It is always interesting to observe when a patient is surprised that their vision changes are result of a cataract.  Cataracts affect more than 22 million Americans age 40 and older and have been reported to be the most common cause of vision loss in people over the age of 40.  So why the surprise?

Well, first, what is a cataract?  It is a is a clouding of the eye’s natural lens called the intraocular Image result for picture of a cataractlens.  This lens is transparent and biconvex, which along with the cornea, helps to refract (bend) light to be focused on the retina (back of the eye).

The intraocular lens is composed of three layers.  Many anatomists compare it to an onion.  The layers are the capsule, cortex, and nucleus.  A cataract can occur in any of these three layers and are named uniquely based on the cataract location:  nuclear cataract, cortical cataract, and subcapsular cataract.

The reasons or causes of cataracts are interesting and quite extensive.  For example, nuclear cataracts are normally associated with aging changes.  Subcapsular cataracts can often be seen in patients with Diabetes or extensive use of certain medications such as steroids.   Those are only a few examples, but cataracts can be caused by many things such as ultraviolet radiation (sunlight), Diabetes, certain medications, obesity, smoking, trauma, alcohol consumption of duration, and high myopia (farsightedness) to name a few.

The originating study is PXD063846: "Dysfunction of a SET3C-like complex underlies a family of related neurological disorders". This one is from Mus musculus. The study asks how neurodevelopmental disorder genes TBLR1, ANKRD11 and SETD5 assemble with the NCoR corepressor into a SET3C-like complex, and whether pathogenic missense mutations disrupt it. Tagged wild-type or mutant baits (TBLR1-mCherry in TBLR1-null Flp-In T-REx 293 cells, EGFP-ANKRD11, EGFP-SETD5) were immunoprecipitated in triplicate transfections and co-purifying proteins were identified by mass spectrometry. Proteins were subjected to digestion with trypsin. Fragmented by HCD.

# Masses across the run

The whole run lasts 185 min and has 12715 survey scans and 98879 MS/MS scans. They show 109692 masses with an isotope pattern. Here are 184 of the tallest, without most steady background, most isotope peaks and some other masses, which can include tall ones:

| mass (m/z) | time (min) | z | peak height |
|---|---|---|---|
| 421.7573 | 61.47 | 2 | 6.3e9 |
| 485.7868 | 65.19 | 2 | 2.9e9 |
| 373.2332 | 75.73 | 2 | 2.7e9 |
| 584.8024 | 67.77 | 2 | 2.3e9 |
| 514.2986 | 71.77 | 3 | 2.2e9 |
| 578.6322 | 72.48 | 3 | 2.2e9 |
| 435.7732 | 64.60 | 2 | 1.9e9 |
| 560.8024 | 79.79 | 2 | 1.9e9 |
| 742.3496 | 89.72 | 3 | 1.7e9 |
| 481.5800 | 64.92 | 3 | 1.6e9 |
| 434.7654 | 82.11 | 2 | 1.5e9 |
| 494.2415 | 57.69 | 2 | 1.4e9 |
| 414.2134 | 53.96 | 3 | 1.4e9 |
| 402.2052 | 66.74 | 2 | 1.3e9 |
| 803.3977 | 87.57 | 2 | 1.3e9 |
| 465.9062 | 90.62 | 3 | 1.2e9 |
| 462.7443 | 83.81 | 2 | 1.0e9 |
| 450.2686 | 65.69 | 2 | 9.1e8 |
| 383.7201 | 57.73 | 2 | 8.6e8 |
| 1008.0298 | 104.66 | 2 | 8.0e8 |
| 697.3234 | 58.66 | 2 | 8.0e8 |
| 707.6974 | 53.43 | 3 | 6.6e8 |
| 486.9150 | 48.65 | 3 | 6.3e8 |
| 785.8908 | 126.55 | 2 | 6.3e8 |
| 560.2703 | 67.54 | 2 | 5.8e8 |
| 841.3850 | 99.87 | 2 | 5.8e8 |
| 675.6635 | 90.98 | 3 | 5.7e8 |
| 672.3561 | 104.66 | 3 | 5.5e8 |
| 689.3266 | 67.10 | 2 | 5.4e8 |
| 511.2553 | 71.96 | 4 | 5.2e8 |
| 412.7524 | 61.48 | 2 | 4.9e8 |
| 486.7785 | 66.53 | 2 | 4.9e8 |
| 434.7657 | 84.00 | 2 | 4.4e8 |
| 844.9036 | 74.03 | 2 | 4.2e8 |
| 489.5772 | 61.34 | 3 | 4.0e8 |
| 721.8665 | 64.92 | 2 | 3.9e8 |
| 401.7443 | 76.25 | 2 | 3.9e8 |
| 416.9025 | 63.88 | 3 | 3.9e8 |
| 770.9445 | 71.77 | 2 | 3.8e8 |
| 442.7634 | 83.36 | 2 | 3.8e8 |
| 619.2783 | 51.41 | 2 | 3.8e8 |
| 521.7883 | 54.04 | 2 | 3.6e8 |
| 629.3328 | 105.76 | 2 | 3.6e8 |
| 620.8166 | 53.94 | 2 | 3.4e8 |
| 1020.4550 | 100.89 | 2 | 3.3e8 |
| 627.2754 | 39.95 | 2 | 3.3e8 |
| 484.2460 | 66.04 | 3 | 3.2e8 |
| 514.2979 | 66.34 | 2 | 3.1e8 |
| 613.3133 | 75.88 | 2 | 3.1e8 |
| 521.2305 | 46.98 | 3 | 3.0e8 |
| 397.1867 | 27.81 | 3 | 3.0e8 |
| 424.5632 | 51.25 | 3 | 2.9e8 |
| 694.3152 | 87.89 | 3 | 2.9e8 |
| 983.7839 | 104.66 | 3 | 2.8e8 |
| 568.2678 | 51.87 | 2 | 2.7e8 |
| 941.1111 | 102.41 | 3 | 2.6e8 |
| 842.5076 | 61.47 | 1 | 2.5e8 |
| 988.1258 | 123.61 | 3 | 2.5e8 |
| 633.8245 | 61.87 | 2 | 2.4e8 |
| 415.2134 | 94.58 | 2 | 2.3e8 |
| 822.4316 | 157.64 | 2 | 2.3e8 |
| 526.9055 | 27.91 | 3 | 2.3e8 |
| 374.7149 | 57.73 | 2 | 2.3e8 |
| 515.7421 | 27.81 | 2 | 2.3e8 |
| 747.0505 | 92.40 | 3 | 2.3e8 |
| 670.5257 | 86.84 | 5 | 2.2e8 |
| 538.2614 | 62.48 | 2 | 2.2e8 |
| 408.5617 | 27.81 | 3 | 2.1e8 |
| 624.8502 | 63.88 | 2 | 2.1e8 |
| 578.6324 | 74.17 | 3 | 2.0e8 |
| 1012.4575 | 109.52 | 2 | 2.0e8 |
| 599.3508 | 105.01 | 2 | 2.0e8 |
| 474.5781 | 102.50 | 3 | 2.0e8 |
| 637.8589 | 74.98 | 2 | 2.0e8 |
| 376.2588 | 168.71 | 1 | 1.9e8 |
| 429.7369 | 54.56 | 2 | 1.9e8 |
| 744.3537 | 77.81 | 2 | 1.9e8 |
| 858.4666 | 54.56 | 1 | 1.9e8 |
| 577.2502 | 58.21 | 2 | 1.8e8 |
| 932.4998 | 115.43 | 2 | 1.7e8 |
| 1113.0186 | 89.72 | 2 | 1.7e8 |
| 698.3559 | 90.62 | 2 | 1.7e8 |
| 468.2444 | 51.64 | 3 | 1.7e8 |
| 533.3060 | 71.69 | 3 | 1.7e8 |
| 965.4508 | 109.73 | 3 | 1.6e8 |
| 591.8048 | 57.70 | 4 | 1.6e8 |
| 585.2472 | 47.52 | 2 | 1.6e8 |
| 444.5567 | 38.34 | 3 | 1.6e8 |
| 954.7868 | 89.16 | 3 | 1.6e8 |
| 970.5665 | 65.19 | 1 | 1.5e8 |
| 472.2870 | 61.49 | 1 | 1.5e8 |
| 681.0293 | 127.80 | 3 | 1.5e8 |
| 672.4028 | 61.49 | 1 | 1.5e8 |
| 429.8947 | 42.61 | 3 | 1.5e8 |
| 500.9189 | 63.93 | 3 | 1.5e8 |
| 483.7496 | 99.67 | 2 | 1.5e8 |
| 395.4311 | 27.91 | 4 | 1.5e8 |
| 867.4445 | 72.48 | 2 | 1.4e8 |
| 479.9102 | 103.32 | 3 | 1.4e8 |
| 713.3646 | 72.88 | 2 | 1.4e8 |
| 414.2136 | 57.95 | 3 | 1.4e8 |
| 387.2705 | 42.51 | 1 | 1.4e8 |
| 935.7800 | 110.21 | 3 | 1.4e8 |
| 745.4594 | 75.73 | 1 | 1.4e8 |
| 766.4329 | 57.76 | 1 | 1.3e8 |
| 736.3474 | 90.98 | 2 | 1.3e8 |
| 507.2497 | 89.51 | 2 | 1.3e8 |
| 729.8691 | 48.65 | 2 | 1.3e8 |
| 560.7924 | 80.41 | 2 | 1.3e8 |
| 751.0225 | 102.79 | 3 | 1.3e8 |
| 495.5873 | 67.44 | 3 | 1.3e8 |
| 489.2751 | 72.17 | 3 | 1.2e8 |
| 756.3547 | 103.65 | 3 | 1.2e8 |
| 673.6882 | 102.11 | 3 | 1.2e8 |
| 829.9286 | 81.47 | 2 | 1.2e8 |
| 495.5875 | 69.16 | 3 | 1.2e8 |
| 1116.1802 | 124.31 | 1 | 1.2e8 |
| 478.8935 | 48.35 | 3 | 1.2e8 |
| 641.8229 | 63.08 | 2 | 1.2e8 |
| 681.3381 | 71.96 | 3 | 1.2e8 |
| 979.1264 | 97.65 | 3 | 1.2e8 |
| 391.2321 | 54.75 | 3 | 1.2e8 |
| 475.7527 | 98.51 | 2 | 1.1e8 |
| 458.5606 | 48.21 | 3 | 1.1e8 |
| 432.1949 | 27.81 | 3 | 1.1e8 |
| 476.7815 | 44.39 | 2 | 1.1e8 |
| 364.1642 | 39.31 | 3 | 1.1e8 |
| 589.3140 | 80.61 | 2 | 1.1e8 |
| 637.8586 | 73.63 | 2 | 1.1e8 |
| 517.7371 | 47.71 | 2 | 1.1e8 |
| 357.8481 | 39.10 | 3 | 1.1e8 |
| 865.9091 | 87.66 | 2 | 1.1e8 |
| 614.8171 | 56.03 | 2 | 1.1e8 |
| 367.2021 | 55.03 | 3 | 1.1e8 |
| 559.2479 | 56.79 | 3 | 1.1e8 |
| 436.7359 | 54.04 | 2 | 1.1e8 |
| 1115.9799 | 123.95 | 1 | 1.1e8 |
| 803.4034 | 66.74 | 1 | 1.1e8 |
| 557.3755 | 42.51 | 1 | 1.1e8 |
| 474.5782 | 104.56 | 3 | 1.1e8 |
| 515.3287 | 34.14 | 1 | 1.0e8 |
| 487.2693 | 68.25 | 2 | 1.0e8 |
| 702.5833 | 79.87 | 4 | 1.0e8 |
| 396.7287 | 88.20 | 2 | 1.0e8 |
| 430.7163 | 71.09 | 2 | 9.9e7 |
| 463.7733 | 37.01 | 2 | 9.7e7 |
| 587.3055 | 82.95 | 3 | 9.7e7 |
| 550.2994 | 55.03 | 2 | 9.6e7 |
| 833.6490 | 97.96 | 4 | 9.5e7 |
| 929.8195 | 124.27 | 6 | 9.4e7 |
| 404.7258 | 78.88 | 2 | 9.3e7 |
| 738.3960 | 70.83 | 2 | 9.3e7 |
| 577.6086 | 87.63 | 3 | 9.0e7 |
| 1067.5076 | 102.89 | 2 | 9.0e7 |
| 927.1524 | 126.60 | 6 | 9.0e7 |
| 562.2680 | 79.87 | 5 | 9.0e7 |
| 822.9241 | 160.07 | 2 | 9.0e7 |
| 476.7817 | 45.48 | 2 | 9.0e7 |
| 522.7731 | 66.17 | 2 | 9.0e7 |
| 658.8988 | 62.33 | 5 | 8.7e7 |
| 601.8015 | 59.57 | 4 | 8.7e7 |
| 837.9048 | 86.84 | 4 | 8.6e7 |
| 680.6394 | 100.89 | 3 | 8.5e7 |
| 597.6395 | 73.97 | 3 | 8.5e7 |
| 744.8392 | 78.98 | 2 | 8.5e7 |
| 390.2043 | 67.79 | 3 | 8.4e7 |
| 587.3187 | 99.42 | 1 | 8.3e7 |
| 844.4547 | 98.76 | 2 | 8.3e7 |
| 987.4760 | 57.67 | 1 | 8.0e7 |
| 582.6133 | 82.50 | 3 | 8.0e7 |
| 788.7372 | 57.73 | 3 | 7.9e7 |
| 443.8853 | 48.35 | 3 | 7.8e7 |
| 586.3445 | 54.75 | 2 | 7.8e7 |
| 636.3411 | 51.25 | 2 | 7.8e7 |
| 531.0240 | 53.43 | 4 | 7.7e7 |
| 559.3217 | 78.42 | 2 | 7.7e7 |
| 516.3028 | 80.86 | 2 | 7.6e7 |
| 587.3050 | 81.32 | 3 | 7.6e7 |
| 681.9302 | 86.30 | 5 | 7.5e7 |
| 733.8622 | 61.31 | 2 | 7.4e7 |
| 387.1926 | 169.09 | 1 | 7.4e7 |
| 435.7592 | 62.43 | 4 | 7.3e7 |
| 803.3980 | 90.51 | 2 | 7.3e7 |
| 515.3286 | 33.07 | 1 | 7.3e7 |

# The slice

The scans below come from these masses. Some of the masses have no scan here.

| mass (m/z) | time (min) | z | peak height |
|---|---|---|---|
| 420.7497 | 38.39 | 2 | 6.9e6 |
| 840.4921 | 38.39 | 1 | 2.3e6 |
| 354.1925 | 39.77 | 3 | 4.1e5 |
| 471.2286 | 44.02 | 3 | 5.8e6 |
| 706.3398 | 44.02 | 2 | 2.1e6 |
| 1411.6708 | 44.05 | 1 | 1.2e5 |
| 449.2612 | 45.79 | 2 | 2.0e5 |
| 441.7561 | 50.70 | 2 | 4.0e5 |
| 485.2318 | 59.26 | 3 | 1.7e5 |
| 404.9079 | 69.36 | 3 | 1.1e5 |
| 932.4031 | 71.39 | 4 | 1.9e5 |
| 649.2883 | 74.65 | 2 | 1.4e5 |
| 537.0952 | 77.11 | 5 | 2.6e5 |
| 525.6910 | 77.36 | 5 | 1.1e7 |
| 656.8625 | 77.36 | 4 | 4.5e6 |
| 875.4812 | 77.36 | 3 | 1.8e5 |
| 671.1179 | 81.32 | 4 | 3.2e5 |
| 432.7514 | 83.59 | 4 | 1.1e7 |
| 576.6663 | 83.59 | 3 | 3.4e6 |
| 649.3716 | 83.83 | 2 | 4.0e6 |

While it is understandable to be surprised one might have a cataract, it should not be surprising that options for management exist beyond surgery. Many of our patients achieve incredible vision with a proper spectacle prescription and contrary to popular belief, a cataract needs removal mostly when it interferes with daily activities.

The most important point is to not ignore symptoms that may indicate a cataract, particularly blurry vision, difficulty with night vision, and glare.  Even if surgery is necessary, reports show that some 90% of those are successful in providing better vision following the procedure.  Our office manages many patients that have cataracts of varying intensities and help them understand the options available.  So, while you might be surprised at the diagnosis, you will be satisfied to know that there are ways to improve your vision no matter the manner or method for that improvement.

Brian O’Donnell, M.S., O.D.